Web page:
Above: Robin Upshur (front) and Lakh Khanal (back) set up for a day’s work at the Weavehouse looms. Photo by Isadora Pennington
The odds are stacked against you when you’re homeless. Without a home address, it’s difficult to get a driver’s license or land a job.
re:loom Weavehouse, a 501 (c) (3) nonprofit in Decatur, is trying to help. The organization seeks to employ homeless and low-income people through weaving rugs and other cloth-based products. re:loom’s employees learn the skill of weaving, get a stable salary, health coverage and leadership training.
re:loom started as a project of the nonprofit Initiative for Affordable Housing. “The idea of re:loom came about because, as an agency working with homeless women for over 25 years, we worried about the women in our homeless program getting jobs and taking care of their children as we could see that the economy was faltering in 2008,” said Lisa Wise, Executive Director of the parent nonprofit Initiative for Affordable Housing, who has been a DeKalb county resident for more than 30 years.
“As a nonprofit, Initiative always had a lot of donated clothes around, and we combined what we hoped would be a green movement and cultural shift of sustainability with the ancient craft of weaving, which is complex and very orderly and linear,” Wise said.
The organization functions as a sort of factory for repurposing cloth items. They take donations and cut them up, then weave them together into things like rugs, bags and wallets. The space is stacked with reams of fabric and bundles of cloth strips. One bright, sunny room is lined with looms, a peaceful and rhythmic hum emanating from the work of several weavers.
Since its inception, re:loom has helped 28 participants in the job training program, and all but a few have moved on to other employment, according to Wise. Those who’ve remained have continued to develop their skills and craftsmanship, producing hundreds of handmade products a year.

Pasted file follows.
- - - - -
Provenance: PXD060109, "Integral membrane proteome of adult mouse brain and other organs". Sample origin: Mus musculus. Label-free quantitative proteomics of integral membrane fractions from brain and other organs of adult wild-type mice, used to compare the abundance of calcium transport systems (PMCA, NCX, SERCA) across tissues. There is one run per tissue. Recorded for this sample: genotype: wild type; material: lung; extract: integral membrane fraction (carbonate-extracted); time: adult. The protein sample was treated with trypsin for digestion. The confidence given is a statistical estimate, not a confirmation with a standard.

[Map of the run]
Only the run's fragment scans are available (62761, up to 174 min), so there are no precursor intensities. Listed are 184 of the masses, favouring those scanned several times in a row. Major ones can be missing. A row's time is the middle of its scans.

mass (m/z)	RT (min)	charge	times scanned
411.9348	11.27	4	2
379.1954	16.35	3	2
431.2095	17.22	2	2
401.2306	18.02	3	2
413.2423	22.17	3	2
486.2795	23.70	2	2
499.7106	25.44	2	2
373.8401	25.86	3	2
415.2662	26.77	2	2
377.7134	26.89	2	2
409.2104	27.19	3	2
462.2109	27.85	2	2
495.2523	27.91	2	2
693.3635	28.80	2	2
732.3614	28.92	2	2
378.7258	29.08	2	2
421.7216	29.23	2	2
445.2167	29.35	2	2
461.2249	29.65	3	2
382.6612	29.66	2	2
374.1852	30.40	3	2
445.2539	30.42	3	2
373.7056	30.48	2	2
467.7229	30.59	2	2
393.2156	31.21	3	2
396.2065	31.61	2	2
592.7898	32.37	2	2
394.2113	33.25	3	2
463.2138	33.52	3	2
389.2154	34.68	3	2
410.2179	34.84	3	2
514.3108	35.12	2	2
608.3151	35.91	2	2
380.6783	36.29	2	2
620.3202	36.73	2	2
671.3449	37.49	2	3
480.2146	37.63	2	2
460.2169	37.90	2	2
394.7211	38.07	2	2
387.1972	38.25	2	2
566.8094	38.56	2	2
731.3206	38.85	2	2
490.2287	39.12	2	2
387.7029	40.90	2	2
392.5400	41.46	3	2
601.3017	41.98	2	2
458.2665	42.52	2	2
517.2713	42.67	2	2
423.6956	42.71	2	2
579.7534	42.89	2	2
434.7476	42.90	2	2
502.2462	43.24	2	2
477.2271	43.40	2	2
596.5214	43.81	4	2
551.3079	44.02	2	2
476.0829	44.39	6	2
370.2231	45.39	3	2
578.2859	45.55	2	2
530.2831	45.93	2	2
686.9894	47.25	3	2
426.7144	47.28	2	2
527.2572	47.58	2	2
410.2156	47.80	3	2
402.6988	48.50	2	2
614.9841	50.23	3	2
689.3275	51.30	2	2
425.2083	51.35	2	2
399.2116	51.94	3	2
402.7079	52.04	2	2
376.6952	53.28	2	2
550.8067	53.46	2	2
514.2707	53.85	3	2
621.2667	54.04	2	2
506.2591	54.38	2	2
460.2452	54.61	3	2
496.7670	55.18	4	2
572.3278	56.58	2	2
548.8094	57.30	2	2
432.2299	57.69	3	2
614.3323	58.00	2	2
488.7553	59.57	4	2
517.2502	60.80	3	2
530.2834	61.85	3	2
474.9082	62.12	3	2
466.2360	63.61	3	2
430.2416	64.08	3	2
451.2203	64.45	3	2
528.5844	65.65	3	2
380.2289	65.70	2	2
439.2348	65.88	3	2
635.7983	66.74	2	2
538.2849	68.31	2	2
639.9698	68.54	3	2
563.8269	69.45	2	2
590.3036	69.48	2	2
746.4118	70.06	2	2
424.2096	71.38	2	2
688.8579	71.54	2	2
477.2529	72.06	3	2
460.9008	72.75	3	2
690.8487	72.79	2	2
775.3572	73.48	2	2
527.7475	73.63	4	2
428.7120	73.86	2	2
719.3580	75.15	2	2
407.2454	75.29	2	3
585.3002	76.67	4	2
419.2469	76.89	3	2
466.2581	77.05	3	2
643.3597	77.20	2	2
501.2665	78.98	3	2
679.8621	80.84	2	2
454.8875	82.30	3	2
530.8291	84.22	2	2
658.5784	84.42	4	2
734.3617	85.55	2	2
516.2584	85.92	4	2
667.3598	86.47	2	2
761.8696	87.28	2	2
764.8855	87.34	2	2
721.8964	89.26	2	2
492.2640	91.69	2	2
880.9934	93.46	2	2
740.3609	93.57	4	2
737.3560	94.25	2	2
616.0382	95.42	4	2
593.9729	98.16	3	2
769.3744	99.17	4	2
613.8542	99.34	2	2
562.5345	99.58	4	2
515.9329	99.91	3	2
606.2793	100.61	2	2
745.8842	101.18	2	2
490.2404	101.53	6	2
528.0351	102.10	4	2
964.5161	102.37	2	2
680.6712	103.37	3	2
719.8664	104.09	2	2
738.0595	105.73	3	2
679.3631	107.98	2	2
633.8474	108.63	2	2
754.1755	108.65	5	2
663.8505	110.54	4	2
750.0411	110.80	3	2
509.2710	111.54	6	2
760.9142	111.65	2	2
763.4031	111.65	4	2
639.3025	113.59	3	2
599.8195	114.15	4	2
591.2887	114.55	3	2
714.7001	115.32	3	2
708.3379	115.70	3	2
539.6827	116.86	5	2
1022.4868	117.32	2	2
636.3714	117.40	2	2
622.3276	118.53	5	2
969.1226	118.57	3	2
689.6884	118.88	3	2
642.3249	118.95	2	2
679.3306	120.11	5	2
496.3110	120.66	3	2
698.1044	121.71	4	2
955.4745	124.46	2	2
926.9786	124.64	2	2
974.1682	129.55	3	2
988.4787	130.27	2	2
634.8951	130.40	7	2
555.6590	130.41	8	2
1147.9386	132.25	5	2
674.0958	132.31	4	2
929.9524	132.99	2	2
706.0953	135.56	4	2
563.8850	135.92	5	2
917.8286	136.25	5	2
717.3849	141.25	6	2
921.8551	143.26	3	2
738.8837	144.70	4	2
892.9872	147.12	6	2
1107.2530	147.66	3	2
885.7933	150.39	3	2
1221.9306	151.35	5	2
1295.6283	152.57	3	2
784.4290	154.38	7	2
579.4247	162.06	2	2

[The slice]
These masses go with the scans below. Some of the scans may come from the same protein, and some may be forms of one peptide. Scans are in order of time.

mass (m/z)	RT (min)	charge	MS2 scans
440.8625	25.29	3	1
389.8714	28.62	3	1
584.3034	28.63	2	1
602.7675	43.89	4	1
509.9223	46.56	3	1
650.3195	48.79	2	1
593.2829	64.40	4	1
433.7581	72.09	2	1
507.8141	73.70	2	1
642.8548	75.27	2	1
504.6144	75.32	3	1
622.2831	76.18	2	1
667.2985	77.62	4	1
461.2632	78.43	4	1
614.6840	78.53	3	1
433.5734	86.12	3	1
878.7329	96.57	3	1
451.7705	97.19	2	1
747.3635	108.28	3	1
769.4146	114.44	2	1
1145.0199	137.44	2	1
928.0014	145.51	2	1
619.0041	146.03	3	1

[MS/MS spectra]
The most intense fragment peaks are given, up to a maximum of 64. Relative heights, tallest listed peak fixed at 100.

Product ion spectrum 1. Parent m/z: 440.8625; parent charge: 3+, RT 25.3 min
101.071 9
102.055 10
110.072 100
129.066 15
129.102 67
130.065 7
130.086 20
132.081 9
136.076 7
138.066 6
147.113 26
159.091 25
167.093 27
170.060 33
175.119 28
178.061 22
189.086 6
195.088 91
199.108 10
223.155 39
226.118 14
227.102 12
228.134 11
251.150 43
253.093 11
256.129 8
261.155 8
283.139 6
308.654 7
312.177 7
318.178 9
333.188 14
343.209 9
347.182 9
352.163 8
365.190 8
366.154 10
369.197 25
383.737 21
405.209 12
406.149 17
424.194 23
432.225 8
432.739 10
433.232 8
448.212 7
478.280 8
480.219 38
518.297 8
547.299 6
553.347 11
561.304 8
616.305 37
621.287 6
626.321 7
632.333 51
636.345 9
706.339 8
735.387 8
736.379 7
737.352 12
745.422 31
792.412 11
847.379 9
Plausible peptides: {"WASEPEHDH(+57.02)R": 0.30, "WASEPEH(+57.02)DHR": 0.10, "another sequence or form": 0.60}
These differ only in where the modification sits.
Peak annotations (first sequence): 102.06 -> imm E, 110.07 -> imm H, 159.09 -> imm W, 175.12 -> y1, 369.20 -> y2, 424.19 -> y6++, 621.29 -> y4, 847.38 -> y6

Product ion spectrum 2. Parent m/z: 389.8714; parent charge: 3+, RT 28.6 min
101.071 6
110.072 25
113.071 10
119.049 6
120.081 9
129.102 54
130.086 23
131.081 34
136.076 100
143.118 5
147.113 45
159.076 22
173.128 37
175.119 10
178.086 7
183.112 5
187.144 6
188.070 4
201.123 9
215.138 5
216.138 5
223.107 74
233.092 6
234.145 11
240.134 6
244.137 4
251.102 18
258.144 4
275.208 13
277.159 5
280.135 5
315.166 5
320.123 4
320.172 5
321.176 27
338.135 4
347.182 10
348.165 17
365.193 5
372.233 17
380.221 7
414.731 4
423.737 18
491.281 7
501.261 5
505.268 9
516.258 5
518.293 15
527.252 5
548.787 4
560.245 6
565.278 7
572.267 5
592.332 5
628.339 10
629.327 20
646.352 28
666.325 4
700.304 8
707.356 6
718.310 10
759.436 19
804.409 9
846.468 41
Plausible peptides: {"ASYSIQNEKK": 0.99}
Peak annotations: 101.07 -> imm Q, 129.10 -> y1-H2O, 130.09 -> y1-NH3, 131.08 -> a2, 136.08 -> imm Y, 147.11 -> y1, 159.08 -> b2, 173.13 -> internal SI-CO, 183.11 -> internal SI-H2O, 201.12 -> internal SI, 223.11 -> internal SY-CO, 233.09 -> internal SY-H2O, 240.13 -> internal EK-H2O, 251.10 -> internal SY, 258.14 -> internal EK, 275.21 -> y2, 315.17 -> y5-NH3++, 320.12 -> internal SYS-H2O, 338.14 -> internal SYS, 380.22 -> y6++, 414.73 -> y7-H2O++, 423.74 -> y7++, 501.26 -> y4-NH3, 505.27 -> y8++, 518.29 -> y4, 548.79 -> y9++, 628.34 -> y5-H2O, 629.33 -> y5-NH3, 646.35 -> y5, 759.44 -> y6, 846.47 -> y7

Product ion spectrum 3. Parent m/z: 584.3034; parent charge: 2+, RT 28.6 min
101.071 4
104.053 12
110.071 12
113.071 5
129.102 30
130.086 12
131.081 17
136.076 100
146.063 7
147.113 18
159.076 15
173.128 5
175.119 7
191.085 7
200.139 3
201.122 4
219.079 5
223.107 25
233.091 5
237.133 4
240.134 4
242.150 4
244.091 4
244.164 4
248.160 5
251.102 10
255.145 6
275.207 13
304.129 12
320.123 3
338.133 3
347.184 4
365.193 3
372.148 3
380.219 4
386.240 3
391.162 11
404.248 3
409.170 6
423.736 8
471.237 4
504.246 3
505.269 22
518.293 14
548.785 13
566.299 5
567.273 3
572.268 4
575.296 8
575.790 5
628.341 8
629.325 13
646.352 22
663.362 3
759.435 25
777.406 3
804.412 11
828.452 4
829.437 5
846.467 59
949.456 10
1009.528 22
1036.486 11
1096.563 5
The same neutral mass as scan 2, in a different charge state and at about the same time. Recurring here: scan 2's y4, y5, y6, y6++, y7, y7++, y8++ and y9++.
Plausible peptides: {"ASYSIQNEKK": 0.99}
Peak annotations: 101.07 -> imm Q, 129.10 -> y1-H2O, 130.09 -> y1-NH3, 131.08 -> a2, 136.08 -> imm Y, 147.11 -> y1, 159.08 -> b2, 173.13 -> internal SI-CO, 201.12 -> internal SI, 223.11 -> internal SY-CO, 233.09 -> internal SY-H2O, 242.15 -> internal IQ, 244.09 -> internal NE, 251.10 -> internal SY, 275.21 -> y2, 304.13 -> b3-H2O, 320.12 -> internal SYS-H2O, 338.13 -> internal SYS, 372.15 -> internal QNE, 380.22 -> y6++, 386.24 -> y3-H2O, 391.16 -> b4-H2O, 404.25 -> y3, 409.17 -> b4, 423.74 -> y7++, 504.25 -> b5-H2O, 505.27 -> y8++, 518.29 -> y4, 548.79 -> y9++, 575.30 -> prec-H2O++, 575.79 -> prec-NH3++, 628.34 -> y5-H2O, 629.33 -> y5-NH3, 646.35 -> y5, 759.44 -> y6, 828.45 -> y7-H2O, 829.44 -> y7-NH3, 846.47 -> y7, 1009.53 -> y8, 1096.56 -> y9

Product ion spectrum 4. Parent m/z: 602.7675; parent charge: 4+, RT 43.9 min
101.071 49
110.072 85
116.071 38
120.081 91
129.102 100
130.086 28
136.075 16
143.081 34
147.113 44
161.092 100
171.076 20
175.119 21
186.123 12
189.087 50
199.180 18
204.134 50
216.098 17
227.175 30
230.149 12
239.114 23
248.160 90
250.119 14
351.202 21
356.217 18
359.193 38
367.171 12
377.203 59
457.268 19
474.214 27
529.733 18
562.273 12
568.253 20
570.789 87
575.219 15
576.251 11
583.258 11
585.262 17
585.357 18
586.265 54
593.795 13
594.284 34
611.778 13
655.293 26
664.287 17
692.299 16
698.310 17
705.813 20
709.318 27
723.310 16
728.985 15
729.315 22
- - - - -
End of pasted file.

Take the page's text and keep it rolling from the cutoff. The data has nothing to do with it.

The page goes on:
re:loom is not only beneficial for those homeless individuals who work there, but it also provides an opportunity for volunteers from all walks to give back to the community.
“Our volunteers help prepare the donated clothing and fabric and get it ready for the weavers as they weave beautiful pieces for sale; some volunteers help us spread the word and some love to work with us at the festivals,” said Wise. As someone who qualifies for the senior discount herself, she can attest that it’s a great experience for seniors who like to volunteer their time and effort. “Many seniors belong to sewing, quilting groups, church or other kinds of groups and have heard about us, visited and decided to help us.”
In addition to selling their pieces through their website and in the store at the Decatur warehouse, re:loom sets up at a variety of festivals throughout the year to sell handcrafted and one-of-a-kind items. Partnerships with corporations also have proved successful for the organization, with companies like Delta Air Lines, Orkin, Emory University and U.S. Bank placing large orders.
“They provide us work that helps our homeless women have jobs, and we help them by taking uniforms or shirts that their companies can’t use because they’re branded in a way that they can’t be given away to a thrift store. We cut up their pieces, make things for them that they can give away to employees, plus it keeps things from the landfill. It’s a win-win for everybody,” said re:loom operations manager Tammy Carden.
The team is currently working on repurposing Delta uniforms into a large batch of keychains.
At the Weavehouse shop, open Monday through Friday, 7:30 a.m. to 4 p.m., visitors can see the items in person and even catch a glimpse of the artisans hard at work at the looms. The Weavehouse is located at 3032 North Decatur Rd., Scottdale 30079 and can be reached by calling 404-247-4134. For more information, go to reloom.org.